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Schalke and Borussia Dortmund share one of the fiercest rivalries in Germany, but that went a step too far on Saturday. Schalke fans unfurled a banner supporting the man who attacked Dortmund's team bus in March 2017.
Schalke fans unveiled a highly offensive banner during Saturday's derby game against Ruhr rivals Borussia Dortmund.
The message, displayed in the North Stand of the Veltins Arena in Gelsenkirchen, read: "Death to BVB!!! Freedom for Sergej W!".
The last part of the slogan refers to Sergej Wenergold, the man sentenced to 14 years in prison last month for attempted murder after he attacked the Dortmund team bus in April 2017 in an attempt to gain financially from the fall in Dortmund's stock market price.
Schalke are yet to comment but many fans are calling for those responsible to be banned from the Veltins Arena.
It is not the first such incident in German football, which has a reputation for fan activism that, while often positive, has over-stepped the mark several times of late.
'Incitement to murder'
Earlier this season, Borussia Dortmund apologized on behalf of their fans for the banner below depicting Hoffenheim owner Dietmar Hopp in crosshairs with "Hasta La Vista Hopp!" written beneath it. Hoffenheim labelled the banner an "incitement to murder" before Dortmund responded.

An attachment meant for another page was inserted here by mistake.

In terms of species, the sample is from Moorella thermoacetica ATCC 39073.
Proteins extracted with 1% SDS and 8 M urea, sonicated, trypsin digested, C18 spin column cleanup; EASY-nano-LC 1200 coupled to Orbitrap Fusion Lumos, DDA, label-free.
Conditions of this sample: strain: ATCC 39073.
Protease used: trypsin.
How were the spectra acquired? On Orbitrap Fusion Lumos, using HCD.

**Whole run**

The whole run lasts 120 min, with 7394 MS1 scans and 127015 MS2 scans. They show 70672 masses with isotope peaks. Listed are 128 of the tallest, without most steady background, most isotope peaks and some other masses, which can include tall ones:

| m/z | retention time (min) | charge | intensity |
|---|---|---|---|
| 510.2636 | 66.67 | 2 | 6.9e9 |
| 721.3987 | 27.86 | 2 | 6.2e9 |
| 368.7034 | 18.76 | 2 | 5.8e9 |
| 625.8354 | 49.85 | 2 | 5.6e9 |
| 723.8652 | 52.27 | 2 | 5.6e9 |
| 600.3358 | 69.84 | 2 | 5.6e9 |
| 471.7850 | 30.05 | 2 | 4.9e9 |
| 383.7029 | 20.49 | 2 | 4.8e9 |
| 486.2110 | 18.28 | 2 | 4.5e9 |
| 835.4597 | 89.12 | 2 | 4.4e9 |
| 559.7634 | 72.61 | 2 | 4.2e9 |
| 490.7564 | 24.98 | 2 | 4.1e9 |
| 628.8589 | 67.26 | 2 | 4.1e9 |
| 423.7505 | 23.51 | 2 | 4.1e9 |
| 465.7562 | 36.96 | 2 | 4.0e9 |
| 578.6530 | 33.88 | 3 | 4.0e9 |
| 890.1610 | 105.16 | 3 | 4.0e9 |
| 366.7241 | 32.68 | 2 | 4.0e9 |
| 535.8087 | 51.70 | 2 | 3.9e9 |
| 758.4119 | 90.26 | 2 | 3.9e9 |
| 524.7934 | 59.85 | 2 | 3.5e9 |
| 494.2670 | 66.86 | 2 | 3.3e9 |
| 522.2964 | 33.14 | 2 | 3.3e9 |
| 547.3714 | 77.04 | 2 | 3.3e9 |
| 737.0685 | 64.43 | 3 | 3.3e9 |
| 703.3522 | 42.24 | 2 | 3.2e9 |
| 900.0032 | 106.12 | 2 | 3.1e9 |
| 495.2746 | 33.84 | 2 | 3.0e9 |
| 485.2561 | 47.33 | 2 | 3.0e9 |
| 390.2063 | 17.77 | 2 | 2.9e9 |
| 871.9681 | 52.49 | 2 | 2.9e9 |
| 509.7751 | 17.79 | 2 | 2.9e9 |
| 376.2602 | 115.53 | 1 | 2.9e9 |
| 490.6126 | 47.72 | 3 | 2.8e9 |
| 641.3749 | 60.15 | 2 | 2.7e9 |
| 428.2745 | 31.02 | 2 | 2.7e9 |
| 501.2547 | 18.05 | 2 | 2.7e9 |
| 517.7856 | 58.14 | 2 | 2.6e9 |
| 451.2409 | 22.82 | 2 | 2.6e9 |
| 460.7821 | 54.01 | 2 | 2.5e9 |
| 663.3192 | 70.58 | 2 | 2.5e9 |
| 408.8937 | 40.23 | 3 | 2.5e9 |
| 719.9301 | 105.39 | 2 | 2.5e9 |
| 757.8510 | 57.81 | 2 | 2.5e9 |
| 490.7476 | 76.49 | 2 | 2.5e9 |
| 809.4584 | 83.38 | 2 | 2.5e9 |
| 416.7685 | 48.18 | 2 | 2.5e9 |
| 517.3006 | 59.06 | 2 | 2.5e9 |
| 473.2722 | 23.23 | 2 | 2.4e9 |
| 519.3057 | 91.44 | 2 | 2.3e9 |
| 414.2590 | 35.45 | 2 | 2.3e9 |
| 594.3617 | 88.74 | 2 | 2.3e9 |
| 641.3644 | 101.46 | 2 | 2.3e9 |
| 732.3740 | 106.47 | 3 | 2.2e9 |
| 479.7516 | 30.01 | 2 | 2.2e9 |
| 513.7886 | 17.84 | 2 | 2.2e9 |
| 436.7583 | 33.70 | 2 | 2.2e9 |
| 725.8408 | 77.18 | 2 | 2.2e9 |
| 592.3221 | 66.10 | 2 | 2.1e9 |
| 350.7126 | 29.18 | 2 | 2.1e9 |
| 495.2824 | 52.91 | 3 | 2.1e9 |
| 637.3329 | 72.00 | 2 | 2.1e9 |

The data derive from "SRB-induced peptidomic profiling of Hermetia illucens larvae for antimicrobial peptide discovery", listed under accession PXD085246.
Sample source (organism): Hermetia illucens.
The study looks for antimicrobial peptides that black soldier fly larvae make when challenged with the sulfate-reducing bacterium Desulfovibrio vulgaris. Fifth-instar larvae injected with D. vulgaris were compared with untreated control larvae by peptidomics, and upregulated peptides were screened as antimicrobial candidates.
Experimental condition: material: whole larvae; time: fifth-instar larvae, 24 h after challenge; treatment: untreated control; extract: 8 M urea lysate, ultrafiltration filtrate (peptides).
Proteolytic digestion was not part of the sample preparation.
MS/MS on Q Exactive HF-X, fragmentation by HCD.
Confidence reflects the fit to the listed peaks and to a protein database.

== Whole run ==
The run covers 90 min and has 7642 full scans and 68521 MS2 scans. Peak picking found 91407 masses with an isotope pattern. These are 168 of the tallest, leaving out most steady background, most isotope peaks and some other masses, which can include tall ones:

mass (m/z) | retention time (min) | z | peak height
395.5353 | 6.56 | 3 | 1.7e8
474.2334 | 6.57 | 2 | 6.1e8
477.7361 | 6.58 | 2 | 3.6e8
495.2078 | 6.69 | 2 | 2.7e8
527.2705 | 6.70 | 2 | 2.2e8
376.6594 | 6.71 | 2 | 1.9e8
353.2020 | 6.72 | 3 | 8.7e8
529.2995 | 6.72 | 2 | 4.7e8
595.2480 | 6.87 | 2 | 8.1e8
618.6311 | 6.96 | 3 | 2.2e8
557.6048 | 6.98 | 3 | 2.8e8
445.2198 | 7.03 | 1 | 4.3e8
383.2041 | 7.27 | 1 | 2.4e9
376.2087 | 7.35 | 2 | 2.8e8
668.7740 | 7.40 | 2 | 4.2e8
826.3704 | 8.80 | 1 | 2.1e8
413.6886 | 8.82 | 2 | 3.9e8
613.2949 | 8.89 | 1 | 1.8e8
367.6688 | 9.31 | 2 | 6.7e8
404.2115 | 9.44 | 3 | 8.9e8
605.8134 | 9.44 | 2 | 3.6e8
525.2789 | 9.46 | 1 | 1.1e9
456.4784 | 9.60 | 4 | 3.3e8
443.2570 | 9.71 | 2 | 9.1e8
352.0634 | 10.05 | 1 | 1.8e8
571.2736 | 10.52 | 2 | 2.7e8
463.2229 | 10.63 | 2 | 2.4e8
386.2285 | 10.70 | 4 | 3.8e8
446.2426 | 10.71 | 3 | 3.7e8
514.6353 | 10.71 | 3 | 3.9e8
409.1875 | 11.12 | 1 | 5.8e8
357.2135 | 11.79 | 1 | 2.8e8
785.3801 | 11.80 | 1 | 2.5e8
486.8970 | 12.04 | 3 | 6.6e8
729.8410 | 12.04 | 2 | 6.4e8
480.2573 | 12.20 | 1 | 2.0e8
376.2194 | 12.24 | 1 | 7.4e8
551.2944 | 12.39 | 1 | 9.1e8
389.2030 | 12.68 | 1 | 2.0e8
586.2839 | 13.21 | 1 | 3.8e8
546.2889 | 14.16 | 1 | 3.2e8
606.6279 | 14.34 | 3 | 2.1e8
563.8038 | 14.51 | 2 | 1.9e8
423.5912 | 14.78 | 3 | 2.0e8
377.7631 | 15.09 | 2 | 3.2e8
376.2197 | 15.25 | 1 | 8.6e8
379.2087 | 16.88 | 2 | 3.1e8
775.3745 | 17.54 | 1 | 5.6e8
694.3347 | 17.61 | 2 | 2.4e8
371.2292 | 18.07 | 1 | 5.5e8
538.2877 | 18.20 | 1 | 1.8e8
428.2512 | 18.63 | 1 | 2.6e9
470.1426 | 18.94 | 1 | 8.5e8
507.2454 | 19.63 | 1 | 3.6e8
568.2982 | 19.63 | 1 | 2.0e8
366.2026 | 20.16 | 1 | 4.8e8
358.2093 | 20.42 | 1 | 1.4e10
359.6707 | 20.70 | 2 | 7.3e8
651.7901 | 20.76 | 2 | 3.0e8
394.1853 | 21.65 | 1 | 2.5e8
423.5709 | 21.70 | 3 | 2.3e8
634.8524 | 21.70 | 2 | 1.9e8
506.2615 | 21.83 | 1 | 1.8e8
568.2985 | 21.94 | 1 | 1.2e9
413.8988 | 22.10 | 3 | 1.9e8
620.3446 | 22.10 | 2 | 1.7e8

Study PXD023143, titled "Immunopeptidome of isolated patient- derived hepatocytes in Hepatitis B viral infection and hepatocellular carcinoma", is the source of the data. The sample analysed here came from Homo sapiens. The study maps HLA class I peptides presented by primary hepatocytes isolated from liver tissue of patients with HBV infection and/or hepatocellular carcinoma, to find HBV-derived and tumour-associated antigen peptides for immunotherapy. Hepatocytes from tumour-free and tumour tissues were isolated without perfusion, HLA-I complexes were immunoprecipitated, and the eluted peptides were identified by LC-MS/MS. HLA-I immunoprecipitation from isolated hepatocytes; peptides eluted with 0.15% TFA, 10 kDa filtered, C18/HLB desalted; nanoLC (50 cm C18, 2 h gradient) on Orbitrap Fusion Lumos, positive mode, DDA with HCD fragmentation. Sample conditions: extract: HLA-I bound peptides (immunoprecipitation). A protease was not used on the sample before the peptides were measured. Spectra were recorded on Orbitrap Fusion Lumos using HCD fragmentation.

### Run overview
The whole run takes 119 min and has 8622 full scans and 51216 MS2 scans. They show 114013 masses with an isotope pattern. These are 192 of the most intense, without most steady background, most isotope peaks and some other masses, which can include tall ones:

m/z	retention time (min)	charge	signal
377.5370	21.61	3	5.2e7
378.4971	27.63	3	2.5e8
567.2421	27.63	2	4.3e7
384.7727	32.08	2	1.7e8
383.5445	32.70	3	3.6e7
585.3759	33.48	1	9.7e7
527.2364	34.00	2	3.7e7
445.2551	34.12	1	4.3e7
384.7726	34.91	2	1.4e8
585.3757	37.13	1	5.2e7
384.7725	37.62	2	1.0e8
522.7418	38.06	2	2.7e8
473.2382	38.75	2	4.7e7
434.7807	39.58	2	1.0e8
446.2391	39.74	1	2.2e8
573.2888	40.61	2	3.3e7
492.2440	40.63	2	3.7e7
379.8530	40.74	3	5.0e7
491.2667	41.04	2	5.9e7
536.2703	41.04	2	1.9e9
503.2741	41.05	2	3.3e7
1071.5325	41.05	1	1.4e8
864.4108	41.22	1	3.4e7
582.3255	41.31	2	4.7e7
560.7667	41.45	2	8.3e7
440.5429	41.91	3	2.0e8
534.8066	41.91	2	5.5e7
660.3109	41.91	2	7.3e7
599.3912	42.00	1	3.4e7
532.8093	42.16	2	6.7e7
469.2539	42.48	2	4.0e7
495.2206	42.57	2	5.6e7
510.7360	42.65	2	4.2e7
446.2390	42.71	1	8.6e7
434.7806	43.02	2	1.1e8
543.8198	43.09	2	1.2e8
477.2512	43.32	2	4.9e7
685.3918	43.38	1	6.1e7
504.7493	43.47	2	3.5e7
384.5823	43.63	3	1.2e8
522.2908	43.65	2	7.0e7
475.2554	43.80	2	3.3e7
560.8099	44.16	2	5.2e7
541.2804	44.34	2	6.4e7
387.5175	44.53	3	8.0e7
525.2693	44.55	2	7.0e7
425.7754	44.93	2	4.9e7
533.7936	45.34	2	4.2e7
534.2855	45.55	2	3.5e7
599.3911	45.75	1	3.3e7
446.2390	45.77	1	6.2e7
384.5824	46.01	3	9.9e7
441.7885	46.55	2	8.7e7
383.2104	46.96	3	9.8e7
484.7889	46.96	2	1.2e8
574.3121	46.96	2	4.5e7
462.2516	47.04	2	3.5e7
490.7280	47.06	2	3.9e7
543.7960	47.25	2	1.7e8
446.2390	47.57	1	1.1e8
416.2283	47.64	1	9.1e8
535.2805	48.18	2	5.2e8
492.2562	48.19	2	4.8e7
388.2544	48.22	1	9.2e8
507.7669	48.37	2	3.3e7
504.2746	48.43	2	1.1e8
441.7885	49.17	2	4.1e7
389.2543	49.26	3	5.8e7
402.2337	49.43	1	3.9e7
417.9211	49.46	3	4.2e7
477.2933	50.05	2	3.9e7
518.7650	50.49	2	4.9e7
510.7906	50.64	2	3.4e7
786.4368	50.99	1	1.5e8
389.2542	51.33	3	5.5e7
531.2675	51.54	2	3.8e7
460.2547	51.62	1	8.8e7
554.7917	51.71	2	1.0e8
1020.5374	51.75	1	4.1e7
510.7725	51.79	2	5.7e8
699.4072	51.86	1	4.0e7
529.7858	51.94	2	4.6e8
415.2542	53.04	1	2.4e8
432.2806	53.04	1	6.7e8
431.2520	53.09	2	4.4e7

"Such behavior in no way corresponds with the values of Borussia Dortmund," said Dortmund CEO Hans-Joachim Watzke in a statement posted on the club's website.
Hopp's ownership of the club based in the tiny village of Sinsheim has long been controversial, with many fans seeing it as a distortion of Germany's 50+1 rule that requires majority fan ownership of clubs.
Dortmund were fined €50,000 and their fans are on probation at Hoffenheim away games until 2022. Any further incidents will result in a ban for BVB fans from three away games against Hoffenheim.
Hopp was also insulted by a number of Dortmund fans in the meeting between the sides in the previous season, leading to 33 banning orders, while a smaller version of the ‘crosshairs' banner was unveiled when the sides first met in the Bundesliga in 2008.
Fans of the Bundesliga leaders were involved in another distasteful display during their 2017 clash with RB Leipzig, another club who are seen to have swerved the 50+1 rule.
This message about Ralf Rangnick was one of many incidents that led to the close of the Südtribüne in 2017.
Among a host of banners on Dortmund's Südtribune, was the one above, calling on Ralf Rangnick, then Leipzig's sporting director and now the club's coach, to hang himself and referring to Rangnick's decision to leave his job as Schalke boss in 2011 citing exhaustion.
It was one of a number of incidents in that game that led to the closure of the Südtribune for a match against Wolfsburg and a €100,000 fine for Dortmund.
"Such a denigration and defamation of individuals and clubs through banners and abusive chants can not be accepted and must be sanctioned," DFB control committee chairman Anton Nachreiner said at the time.
Though death threats are relatively rare, a number of banners have proved controversial across Germany in recent years, with incidents involving fans of Cologne, Dynamo Dresden, St. Pauli and Energie Cottbus making headlines.